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Just Friends MAG
Final class of the day; I’m almost done. I’ve managed to avoid him for the majority of the day, somehow escaping his attempts at conversation. Always somewhere to go, something to do. Sorry, no time to chat. If I can just stay out of sight for the next fifteen minutes, I’ll be home free.
Rushing into the crowded hall, I push through the swarm of buzzing students. I fight against the flow of bodies, the warm crush that threatens to overwhelm me. Desperate, I keep shoving, longing to reach the safety and quiet of my locker. I’m almost there, just a bit further. Finally I’ve made it, and he’s nowhere in sight.
I open my locker and lean into it, sighing with relief, when I see him. I straighten up, hurriedly shoving everything into that tiny metal box, but my hands aren’t cooperating. My nerves are making me shake, disconnecting my mind from the rest of my body. I struggle to remove myself from the impending situation, but as I start to spring away, he grabs my arm and says, “Now can I talk to you?”
And that’s when my heart sinks. My stomach starts to churn and I know nothing will be the same again.
Somehow I always knew it would come down to this moment. A silent showdown in some empty hallway, the echo of slamming lockers long since faded, but the shouts of students still lingering in the air. He stares at me, expectantly, awaiting an answer. I look at my feet, purposely not listening, not looking at him. I don’t want to hear it, don’t want to see him proclaim his love. It makes no difference; it doesn’t change the situation.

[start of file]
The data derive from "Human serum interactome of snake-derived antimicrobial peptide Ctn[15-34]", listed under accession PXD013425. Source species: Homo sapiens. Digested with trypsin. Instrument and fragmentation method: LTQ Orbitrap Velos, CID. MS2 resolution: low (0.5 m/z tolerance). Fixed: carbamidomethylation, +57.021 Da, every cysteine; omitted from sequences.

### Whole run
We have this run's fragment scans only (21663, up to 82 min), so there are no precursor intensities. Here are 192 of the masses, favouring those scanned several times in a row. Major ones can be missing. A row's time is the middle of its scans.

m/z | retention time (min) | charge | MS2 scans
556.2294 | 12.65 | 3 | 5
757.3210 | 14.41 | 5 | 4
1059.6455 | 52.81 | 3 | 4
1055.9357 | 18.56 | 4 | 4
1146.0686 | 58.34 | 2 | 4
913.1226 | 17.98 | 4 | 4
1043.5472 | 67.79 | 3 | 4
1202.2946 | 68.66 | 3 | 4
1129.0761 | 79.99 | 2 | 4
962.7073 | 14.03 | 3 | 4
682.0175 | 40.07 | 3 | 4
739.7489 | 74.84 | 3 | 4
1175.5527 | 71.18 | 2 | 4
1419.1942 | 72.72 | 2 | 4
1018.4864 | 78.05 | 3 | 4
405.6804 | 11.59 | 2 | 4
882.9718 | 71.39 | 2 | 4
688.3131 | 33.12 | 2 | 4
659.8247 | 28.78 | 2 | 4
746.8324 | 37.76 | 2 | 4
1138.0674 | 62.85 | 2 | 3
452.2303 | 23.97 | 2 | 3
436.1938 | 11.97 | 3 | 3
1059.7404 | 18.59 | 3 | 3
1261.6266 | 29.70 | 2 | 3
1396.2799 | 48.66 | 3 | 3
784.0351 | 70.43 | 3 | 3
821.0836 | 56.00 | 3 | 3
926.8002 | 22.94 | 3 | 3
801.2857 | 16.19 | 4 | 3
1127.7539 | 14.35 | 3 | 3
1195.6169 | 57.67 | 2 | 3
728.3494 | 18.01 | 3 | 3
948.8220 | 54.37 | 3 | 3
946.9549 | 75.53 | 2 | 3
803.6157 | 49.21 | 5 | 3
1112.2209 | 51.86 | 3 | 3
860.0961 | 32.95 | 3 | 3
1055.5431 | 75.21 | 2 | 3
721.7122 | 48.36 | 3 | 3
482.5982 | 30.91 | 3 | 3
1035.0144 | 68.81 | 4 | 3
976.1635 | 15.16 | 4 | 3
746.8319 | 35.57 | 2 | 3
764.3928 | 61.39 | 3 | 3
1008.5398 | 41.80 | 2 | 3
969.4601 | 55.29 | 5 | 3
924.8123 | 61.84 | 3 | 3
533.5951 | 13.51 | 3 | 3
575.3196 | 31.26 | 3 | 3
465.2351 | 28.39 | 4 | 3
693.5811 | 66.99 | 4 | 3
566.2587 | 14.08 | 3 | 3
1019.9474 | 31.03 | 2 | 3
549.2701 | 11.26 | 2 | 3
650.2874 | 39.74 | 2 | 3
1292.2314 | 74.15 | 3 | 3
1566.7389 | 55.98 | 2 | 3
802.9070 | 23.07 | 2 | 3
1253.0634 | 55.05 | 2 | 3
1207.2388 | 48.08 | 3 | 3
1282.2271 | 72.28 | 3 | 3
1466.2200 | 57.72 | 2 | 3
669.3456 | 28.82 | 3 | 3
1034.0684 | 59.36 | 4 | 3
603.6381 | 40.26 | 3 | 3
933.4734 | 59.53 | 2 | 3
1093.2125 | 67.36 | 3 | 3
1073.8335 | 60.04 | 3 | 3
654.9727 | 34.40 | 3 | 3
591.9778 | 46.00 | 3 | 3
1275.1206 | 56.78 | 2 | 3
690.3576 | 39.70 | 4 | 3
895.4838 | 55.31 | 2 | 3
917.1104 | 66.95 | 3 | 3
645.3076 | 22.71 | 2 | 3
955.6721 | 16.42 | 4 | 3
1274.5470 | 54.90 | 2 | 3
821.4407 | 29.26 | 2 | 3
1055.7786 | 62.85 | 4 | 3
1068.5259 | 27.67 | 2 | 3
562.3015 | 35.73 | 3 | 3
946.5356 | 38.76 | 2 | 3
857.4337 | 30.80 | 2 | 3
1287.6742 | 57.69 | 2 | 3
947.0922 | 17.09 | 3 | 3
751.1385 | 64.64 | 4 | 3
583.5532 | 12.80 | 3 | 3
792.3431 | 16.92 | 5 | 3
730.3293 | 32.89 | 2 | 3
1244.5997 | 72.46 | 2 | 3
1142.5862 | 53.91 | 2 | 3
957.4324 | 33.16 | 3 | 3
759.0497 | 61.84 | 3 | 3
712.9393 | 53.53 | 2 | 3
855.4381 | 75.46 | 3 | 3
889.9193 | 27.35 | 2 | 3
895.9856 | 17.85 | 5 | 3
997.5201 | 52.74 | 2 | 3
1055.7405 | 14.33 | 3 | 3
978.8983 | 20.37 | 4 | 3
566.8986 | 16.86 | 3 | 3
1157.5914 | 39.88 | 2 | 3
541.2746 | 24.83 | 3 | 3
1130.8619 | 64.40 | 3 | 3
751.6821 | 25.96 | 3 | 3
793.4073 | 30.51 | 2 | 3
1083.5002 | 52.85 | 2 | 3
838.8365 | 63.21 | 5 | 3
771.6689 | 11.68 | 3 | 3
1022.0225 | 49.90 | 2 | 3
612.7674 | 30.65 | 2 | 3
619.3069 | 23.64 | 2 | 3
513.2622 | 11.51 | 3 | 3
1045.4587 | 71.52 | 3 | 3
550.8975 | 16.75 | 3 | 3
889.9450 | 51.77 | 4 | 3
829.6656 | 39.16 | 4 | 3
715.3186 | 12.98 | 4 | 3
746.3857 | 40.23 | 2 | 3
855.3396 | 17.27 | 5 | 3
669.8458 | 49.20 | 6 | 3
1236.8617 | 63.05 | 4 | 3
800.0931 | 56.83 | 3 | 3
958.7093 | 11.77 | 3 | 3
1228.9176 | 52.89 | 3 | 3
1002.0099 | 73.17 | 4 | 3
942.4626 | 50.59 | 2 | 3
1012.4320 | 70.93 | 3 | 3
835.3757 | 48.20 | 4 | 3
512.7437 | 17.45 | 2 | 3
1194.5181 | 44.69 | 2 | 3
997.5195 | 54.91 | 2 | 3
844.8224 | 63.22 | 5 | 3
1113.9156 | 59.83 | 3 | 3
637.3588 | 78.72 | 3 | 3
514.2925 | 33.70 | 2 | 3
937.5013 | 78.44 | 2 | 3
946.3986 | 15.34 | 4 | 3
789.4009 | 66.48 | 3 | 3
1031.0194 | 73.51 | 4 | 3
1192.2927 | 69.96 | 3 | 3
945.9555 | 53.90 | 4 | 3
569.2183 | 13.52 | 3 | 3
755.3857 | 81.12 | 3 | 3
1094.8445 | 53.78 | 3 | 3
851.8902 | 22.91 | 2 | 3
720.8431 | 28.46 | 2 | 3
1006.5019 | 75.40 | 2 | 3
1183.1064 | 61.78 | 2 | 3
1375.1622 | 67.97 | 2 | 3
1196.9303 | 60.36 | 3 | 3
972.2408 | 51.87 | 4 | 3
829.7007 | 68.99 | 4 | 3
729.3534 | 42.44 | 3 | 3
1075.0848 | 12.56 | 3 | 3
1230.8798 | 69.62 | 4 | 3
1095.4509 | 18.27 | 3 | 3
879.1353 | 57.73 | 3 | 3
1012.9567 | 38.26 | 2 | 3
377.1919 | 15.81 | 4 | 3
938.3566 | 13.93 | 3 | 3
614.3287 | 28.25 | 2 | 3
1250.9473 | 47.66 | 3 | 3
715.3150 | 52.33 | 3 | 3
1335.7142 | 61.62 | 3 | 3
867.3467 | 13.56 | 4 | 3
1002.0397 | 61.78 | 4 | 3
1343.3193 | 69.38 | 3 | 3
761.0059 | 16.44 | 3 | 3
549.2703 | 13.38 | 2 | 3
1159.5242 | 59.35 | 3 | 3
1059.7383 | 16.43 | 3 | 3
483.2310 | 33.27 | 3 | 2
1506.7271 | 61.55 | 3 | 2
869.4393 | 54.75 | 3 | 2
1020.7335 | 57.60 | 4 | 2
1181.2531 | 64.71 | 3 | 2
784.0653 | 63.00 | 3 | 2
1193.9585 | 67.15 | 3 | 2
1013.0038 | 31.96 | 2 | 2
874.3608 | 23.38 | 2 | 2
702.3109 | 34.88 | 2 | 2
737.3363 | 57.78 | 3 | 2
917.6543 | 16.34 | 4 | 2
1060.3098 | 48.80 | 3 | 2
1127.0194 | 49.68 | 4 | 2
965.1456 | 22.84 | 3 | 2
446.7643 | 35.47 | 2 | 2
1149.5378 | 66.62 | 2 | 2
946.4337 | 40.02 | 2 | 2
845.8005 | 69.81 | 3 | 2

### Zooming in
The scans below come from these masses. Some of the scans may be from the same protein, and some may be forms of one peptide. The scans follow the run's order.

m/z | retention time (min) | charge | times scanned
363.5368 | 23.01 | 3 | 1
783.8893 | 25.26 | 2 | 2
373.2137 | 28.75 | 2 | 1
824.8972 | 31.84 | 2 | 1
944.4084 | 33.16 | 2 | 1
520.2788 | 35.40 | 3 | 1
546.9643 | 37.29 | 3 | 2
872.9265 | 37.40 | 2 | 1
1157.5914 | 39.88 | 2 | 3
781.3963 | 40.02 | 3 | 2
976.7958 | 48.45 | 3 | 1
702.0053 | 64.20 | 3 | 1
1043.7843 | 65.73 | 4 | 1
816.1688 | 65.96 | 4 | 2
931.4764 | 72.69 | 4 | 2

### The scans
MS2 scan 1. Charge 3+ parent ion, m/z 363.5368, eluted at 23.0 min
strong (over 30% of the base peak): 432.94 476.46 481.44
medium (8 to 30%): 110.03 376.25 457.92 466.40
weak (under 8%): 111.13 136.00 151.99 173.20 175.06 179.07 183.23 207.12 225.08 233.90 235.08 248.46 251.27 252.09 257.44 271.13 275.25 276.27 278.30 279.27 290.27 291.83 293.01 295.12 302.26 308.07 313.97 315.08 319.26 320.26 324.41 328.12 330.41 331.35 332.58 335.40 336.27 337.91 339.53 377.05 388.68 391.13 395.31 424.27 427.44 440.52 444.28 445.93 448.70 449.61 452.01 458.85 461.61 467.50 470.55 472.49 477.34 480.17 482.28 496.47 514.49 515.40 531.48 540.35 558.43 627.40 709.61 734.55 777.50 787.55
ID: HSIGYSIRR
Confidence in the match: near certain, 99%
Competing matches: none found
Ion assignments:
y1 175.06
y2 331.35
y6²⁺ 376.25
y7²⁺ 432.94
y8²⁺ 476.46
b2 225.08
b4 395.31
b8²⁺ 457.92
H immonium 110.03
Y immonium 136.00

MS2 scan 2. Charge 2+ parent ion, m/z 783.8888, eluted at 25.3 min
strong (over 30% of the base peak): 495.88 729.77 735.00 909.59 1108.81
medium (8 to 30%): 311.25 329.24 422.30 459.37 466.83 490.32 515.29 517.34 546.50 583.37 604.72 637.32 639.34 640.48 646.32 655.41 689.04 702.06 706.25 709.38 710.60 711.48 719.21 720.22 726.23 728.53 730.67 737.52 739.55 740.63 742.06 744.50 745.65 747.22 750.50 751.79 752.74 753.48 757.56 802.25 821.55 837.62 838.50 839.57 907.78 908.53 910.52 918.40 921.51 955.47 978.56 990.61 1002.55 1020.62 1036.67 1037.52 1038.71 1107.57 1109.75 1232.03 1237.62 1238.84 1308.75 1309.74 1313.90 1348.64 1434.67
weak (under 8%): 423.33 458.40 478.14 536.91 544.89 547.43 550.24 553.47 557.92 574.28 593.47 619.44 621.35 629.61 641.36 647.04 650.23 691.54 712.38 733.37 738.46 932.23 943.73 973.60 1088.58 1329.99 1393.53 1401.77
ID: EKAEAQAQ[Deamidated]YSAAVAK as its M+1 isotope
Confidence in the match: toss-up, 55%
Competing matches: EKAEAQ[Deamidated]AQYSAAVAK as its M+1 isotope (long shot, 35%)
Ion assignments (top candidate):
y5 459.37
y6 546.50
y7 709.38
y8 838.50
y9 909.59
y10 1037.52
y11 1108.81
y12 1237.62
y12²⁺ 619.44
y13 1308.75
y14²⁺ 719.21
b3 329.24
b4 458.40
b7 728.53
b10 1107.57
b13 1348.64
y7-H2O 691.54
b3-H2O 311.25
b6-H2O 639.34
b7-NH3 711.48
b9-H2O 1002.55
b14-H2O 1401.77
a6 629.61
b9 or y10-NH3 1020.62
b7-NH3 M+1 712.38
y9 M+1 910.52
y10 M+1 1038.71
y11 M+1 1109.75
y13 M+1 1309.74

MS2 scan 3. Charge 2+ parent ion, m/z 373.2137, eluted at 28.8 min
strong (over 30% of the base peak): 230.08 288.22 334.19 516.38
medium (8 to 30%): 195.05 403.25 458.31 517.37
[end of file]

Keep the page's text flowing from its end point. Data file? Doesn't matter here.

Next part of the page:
I’ve known him since first grade. I’ve seen him pick his nose and suck at kickball; I watched him grow six inches like a beanstalk and, with all the grace of a newborn calf, give himself a concussion on a shower head. We’ve been friends for what seems like always, but never ventured anywhere beyond that. To be honest, it never occurred to me that he could someday be more than a friend.
“Did you hear me? I said I like you. I like you a lot.”
Don’t say that. Anything but that. Talk to me about the weather, how horrible Mrs. Matthews is with her evil calculus equations. Even sports would be better, (and you know how much I hate sports). Just don’t say those words. Why would you say something that could irreversibly change our friendship?
“I’ve liked you for so long. Didn’t you know?”
Yes, of course I knew. I’m not stupid. I was – I don’t know – I guess I was hoping it was just a crush. Something fleeting, a passing fancy. Puppy love, if you must, but apparently not.
“Say something, anything.”
You don’t mean that, not really. I know what you’re hoping to hear, what you want me to say. I can’t and I won’t. I look at you and I see a brother, a friend, not a boyfriend. I don’t think anything could ever change that in my mind.
Everyone knew we’d end up here. That’s the rub. The whole freaking world probably knew that sooner or later we would clash at opposite ends of the spectrum. My parents, my friends. Hell, even your parents and friends knew it. They told me it was cruel to lead you on, but I never meant to. I never meant for it to go this far; it just never seemed like the right time to say, “Hey, we’ll always be best friends.” I never, ever wanted to hurt you; I just didn’t want to let you go.
I’ve deluded myself for years, lived in denial for so many summers, and now it’s senior year and you’ve finally found the courage to tell me how you feel. I’d love to blame you for this awkwardness, accuse you of letting this non-relationship charade drag on over the years. But truthfully, it’s my fault that we’ve reached this point, and I have to make things right.
I take a deep breath. This is it.
“Yeah. Me too.”